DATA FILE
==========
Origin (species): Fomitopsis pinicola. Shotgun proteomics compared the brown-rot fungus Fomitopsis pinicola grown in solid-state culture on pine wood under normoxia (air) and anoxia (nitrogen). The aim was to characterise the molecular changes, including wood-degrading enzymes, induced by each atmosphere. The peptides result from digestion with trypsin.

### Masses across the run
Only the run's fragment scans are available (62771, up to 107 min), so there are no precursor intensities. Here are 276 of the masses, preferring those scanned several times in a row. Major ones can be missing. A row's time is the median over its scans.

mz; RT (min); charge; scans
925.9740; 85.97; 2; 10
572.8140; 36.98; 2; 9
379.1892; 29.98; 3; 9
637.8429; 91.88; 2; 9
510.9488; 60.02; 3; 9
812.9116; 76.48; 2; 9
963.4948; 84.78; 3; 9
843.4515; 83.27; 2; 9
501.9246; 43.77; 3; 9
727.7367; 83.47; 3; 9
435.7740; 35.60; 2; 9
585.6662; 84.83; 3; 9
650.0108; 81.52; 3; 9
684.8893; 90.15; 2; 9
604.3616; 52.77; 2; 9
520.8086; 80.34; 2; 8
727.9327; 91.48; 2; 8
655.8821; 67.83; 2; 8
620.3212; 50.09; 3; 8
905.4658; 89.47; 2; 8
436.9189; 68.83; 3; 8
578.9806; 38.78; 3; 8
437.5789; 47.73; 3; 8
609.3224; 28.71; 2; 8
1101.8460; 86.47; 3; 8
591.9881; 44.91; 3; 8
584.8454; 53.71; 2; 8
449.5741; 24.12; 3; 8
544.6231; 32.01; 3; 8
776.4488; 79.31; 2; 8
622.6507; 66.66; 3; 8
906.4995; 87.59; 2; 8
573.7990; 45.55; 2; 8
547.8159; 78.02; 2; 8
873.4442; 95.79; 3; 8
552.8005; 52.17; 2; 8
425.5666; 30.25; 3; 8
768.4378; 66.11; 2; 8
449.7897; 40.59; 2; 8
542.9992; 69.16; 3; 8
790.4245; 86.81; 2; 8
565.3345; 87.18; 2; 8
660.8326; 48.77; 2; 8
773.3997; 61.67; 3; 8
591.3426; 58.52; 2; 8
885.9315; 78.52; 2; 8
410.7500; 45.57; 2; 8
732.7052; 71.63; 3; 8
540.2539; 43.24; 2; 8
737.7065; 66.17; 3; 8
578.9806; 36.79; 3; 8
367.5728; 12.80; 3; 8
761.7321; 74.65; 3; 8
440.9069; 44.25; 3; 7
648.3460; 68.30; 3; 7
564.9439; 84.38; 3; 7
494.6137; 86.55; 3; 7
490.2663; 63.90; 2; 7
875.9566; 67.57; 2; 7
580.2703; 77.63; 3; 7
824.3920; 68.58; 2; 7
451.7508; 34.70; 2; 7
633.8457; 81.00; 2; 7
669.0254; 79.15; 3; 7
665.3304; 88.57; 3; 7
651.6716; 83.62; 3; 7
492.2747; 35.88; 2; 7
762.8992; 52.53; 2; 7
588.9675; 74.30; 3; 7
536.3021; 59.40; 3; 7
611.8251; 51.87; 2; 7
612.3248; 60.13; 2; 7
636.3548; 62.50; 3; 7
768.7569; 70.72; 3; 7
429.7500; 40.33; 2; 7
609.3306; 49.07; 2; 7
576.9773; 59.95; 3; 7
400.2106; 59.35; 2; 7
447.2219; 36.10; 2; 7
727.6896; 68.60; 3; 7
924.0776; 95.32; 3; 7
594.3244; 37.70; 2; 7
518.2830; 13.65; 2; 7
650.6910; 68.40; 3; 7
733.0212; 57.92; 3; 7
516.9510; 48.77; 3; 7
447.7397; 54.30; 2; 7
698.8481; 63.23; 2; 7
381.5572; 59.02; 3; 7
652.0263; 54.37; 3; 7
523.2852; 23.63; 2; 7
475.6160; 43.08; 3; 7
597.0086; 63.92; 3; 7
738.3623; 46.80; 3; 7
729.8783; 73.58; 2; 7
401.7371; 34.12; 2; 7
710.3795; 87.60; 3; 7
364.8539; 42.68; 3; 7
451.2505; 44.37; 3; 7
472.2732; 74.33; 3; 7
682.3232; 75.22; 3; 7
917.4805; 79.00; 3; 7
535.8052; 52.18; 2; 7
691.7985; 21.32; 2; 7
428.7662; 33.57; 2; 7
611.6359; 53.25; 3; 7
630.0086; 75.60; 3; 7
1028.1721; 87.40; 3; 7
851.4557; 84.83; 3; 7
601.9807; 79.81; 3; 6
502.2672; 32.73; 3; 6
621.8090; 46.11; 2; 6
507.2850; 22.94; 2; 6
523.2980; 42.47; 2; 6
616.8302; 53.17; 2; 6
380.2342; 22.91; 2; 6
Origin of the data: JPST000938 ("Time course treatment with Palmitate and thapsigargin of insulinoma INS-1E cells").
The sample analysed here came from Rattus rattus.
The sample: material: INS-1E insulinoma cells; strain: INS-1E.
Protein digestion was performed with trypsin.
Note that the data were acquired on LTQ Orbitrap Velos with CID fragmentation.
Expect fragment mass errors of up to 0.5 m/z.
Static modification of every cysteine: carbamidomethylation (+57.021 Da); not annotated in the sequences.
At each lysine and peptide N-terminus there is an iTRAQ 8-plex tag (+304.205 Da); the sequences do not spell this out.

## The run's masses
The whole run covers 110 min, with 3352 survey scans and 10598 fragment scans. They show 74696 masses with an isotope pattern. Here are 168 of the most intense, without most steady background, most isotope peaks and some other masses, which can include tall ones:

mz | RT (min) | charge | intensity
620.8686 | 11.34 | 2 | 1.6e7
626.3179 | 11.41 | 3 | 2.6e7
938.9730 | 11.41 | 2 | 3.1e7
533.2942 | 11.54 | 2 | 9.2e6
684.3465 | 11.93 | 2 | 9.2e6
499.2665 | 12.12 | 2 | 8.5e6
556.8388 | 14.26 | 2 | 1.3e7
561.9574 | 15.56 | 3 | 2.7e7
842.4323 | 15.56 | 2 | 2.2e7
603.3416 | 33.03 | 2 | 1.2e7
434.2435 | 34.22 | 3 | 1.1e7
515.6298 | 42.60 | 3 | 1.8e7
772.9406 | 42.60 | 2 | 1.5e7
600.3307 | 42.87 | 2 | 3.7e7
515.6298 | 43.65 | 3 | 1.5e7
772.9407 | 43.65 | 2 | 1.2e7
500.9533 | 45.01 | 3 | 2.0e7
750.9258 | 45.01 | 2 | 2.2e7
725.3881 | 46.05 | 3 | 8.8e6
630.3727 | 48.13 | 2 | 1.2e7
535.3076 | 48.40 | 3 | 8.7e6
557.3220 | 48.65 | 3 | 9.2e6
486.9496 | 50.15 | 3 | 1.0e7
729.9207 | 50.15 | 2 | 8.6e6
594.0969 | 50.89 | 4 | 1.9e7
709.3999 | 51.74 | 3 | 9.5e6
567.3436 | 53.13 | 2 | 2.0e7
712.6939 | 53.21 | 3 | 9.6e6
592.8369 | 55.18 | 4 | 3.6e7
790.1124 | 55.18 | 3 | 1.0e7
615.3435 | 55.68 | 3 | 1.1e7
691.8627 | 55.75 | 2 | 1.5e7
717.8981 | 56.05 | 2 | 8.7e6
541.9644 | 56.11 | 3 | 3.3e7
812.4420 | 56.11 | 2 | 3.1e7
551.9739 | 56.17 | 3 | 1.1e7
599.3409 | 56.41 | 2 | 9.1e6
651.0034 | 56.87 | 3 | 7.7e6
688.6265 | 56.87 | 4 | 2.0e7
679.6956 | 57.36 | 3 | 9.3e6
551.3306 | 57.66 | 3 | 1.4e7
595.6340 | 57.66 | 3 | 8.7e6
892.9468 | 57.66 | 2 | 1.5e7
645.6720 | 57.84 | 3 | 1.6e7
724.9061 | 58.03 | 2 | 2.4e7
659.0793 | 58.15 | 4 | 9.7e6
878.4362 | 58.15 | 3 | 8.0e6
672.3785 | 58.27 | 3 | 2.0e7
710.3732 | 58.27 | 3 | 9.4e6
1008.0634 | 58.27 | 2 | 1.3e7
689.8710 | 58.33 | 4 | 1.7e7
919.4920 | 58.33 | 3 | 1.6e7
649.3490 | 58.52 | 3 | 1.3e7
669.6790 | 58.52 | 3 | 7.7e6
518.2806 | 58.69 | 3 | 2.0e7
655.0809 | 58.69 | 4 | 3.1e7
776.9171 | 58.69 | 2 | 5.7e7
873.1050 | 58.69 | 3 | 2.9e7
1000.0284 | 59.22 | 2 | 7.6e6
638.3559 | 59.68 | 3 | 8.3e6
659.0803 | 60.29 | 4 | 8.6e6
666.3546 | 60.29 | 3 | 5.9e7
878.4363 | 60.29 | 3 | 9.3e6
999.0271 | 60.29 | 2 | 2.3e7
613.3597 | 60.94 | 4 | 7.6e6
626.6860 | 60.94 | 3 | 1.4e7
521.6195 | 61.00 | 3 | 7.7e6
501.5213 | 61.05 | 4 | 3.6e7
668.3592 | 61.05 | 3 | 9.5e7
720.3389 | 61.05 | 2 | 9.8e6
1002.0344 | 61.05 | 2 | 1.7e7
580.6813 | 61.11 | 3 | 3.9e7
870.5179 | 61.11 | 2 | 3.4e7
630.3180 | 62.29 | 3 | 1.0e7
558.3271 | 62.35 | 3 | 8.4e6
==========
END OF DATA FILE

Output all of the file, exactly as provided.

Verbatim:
Origin (species): Fomitopsis pinicola. Shotgun proteomics compared the brown-rot fungus Fomitopsis pinicola grown in solid-state culture on pine wood under normoxia (air) and anoxia (nitrogen). The aim was to characterise the molecular changes, including wood-degrading enzymes, induced by each atmosphere. The peptides result from digestion with trypsin.

### Masses across the run
Only the run's fragment scans are available (62771, up to 107 min), so there are no precursor intensities. Here are 276 of the masses, preferring those scanned several times in a row. Major ones can be missing. A row's time is the median over its scans.

mz; RT (min); charge; scans
925.9740; 85.97; 2; 10
572.8140; 36.98; 2; 9
379.1892; 29.98; 3; 9
637.8429; 91.88; 2; 9
510.9488; 60.02; 3; 9
812.9116; 76.48; 2; 9
963.4948; 84.78; 3; 9
843.4515; 83.27; 2; 9
501.9246; 43.77; 3; 9
727.7367; 83.47; 3; 9
435.7740; 35.60; 2; 9
585.6662; 84.83; 3; 9
650.0108; 81.52; 3; 9
684.8893; 90.15; 2; 9
604.3616; 52.77; 2; 9
520.8086; 80.34; 2; 8
727.9327; 91.48; 2; 8
655.8821; 67.83; 2; 8
620.3212; 50.09; 3; 8
905.4658; 89.47; 2; 8
436.9189; 68.83; 3; 8
578.9806; 38.78; 3; 8
437.5789; 47.73; 3; 8
609.3224; 28.71; 2; 8
1101.8460; 86.47; 3; 8
591.9881; 44.91; 3; 8
584.8454; 53.71; 2; 8
449.5741; 24.12; 3; 8
544.6231; 32.01; 3; 8
776.4488; 79.31; 2; 8
622.6507; 66.66; 3; 8
906.4995; 87.59; 2; 8
573.7990; 45.55; 2; 8
547.8159; 78.02; 2; 8
873.4442; 95.79; 3; 8
552.8005; 52.17; 2; 8
425.5666; 30.25; 3; 8
768.4378; 66.11; 2; 8
449.7897; 40.59; 2; 8
542.9992; 69.16; 3; 8
790.4245; 86.81; 2; 8
565.3345; 87.18; 2; 8
660.8326; 48.77; 2; 8
773.3997; 61.67; 3; 8
591.3426; 58.52; 2; 8
885.9315; 78.52; 2; 8
410.7500; 45.57; 2; 8
732.7052; 71.63; 3; 8
540.2539; 43.24; 2; 8
737.7065; 66.17; 3; 8
578.9806; 36.79; 3; 8
367.5728; 12.80; 3; 8
761.7321; 74.65; 3; 8
440.9069; 44.25; 3; 7
648.3460; 68.30; 3; 7
564.9439; 84.38; 3; 7
494.6137; 86.55; 3; 7
490.2663; 63.90; 2; 7
875.9566; 67.57; 2; 7
580.2703; 77.63; 3; 7
824.3920; 68.58; 2; 7
451.7508; 34.70; 2; 7
633.8457; 81.00; 2; 7
669.0254; 79.15; 3; 7
665.3304; 88.57; 3; 7
651.6716; 83.62; 3; 7
492.2747; 35.88; 2; 7
762.8992; 52.53; 2; 7
588.9675; 74.30; 3; 7
536.3021; 59.40; 3; 7
611.8251; 51.87; 2; 7
612.3248; 60.13; 2; 7
636.3548; 62.50; 3; 7
768.7569; 70.72; 3; 7
429.7500; 40.33; 2; 7
609.3306; 49.07; 2; 7
576.9773; 59.95; 3; 7
400.2106; 59.35; 2; 7
447.2219; 36.10; 2; 7
727.6896; 68.60; 3; 7
924.0776; 95.32; 3; 7
594.3244; 37.70; 2; 7
518.2830; 13.65; 2; 7
650.6910; 68.40; 3; 7
733.0212; 57.92; 3; 7
516.9510; 48.77; 3; 7
447.7397; 54.30; 2; 7
698.8481; 63.23; 2; 7
381.5572; 59.02; 3; 7
652.0263; 54.37; 3; 7
523.2852; 23.63; 2; 7
475.6160; 43.08; 3; 7
597.0086; 63.92; 3; 7
738.3623; 46.80; 3; 7
729.8783; 73.58; 2; 7
401.7371; 34.12; 2; 7
710.3795; 87.60; 3; 7
364.8539; 42.68; 3; 7
451.2505; 44.37; 3; 7
472.2732; 74.33; 3; 7
682.3232; 75.22; 3; 7
917.4805; 79.00; 3; 7
535.8052; 52.18; 2; 7
691.7985; 21.32; 2; 7
428.7662; 33.57; 2; 7
611.6359; 53.25; 3; 7
630.0086; 75.60; 3; 7
1028.1721; 87.40; 3; 7
851.4557; 84.83; 3; 7
601.9807; 79.81; 3; 6
502.2672; 32.73; 3; 6
621.8090; 46.11; 2; 6
507.2850; 22.94; 2; 6
523.2980; 42.47; 2; 6
616.8302; 53.17; 2; 6
380.2342; 22.91; 2; 6
Origin of the data: JPST000938 ("Time course treatment with Palmitate and thapsigargin of insulinoma INS-1E cells").
The sample analysed here came from Rattus rattus.
The sample: material: INS-1E insulinoma cells; strain: INS-1E.
Protein digestion was performed with trypsin.
Note that the data were acquired on LTQ Orbitrap Velos with CID fragmentation.
Expect fragment mass errors of up to 0.5 m/z.
Static modification of every cysteine: carbamidomethylation (+57.021 Da); not annotated in the sequences.
At each lysine and peptide N-terminus there is an iTRAQ 8-plex tag (+304.205 Da); the sequences do not spell this out.

## The run's masses
The whole run covers 110 min, with 3352 survey scans and 10598 fragment scans. They show 74696 masses with an isotope pattern. Here are 168 of the most intense, without most steady background, most isotope peaks and some other masses, which can include tall ones:

mz | RT (min) | charge | intensity
620.8686 | 11.34 | 2 | 1.6e7
626.3179 | 11.41 | 3 | 2.6e7
938.9730 | 11.41 | 2 | 3.1e7
533.2942 | 11.54 | 2 | 9.2e6
684.3465 | 11.93 | 2 | 9.2e6
499.2665 | 12.12 | 2 | 8.5e6
556.8388 | 14.26 | 2 | 1.3e7
561.9574 | 15.56 | 3 | 2.7e7
842.4323 | 15.56 | 2 | 2.2e7
603.3416 | 33.03 | 2 | 1.2e7
434.2435 | 34.22 | 3 | 1.1e7
515.6298 | 42.60 | 3 | 1.8e7
772.9406 | 42.60 | 2 | 1.5e7
600.3307 | 42.87 | 2 | 3.7e7
515.6298 | 43.65 | 3 | 1.5e7
772.9407 | 43.65 | 2 | 1.2e7
500.9533 | 45.01 | 3 | 2.0e7
750.9258 | 45.01 | 2 | 2.2e7
725.3881 | 46.05 | 3 | 8.8e6
630.3727 | 48.13 | 2 | 1.2e7
535.3076 | 48.40 | 3 | 8.7e6
557.3220 | 48.65 | 3 | 9.2e6
486.9496 | 50.15 | 3 | 1.0e7
729.9207 | 50.15 | 2 | 8.6e6
594.0969 | 50.89 | 4 | 1.9e7
709.3999 | 51.74 | 3 | 9.5e6
567.3436 | 53.13 | 2 | 2.0e7
712.6939 | 53.21 | 3 | 9.6e6
592.8369 | 55.18 | 4 | 3.6e7
790.1124 | 55.18 | 3 | 1.0e7
615.3435 | 55.68 | 3 | 1.1e7
691.8627 | 55.75 | 2 | 1.5e7
717.8981 | 56.05 | 2 | 8.7e6
541.9644 | 56.11 | 3 | 3.3e7
812.4420 | 56.11 | 2 | 3.1e7
551.9739 | 56.17 | 3 | 1.1e7
599.3409 | 56.41 | 2 | 9.1e6
651.0034 | 56.87 | 3 | 7.7e6
688.6265 | 56.87 | 4 | 2.0e7
679.6956 | 57.36 | 3 | 9.3e6
551.3306 | 57.66 | 3 | 1.4e7
595.6340 | 57.66 | 3 | 8.7e6
892.9468 | 57.66 | 2 | 1.5e7
645.6720 | 57.84 | 3 | 1.6e7
724.9061 | 58.03 | 2 | 2.4e7
659.0793 | 58.15 | 4 | 9.7e6
878.4362 | 58.15 | 3 | 8.0e6
672.3785 | 58.27 | 3 | 2.0e7
710.3732 | 58.27 | 3 | 9.4e6
1008.0634 | 58.27 | 2 | 1.3e7
689.8710 | 58.33 | 4 | 1.7e7
919.4920 | 58.33 | 3 | 1.6e7
649.3490 | 58.52 | 3 | 1.3e7
669.6790 | 58.52 | 3 | 7.7e6
518.2806 | 58.69 | 3 | 2.0e7
655.0809 | 58.69 | 4 | 3.1e7
776.9171 | 58.69 | 2 | 5.7e7
873.1050 | 58.69 | 3 | 2.9e7
1000.0284 | 59.22 | 2 | 7.6e6
638.3559 | 59.68 | 3 | 8.3e6
659.0803 | 60.29 | 4 | 8.6e6
666.3546 | 60.29 | 3 | 5.9e7
878.4363 | 60.29 | 3 | 9.3e6
999.0271 | 60.29 | 2 | 2.3e7
613.3597 | 60.94 | 4 | 7.6e6
626.6860 | 60.94 | 3 | 1.4e7
521.6195 | 61.00 | 3 | 7.7e6
501.5213 | 61.05 | 4 | 3.6e7
668.3592 | 61.05 | 3 | 9.5e7
720.3389 | 61.05 | 2 | 9.8e6
1002.0344 | 61.05 | 2 | 1.7e7
580.6813 | 61.11 | 3 | 3.9e7
870.5179 | 61.11 | 2 | 3.4e7
630.3180 | 62.29 | 3 | 1.0e7
558.3271 | 62.35 | 3 | 8.4e6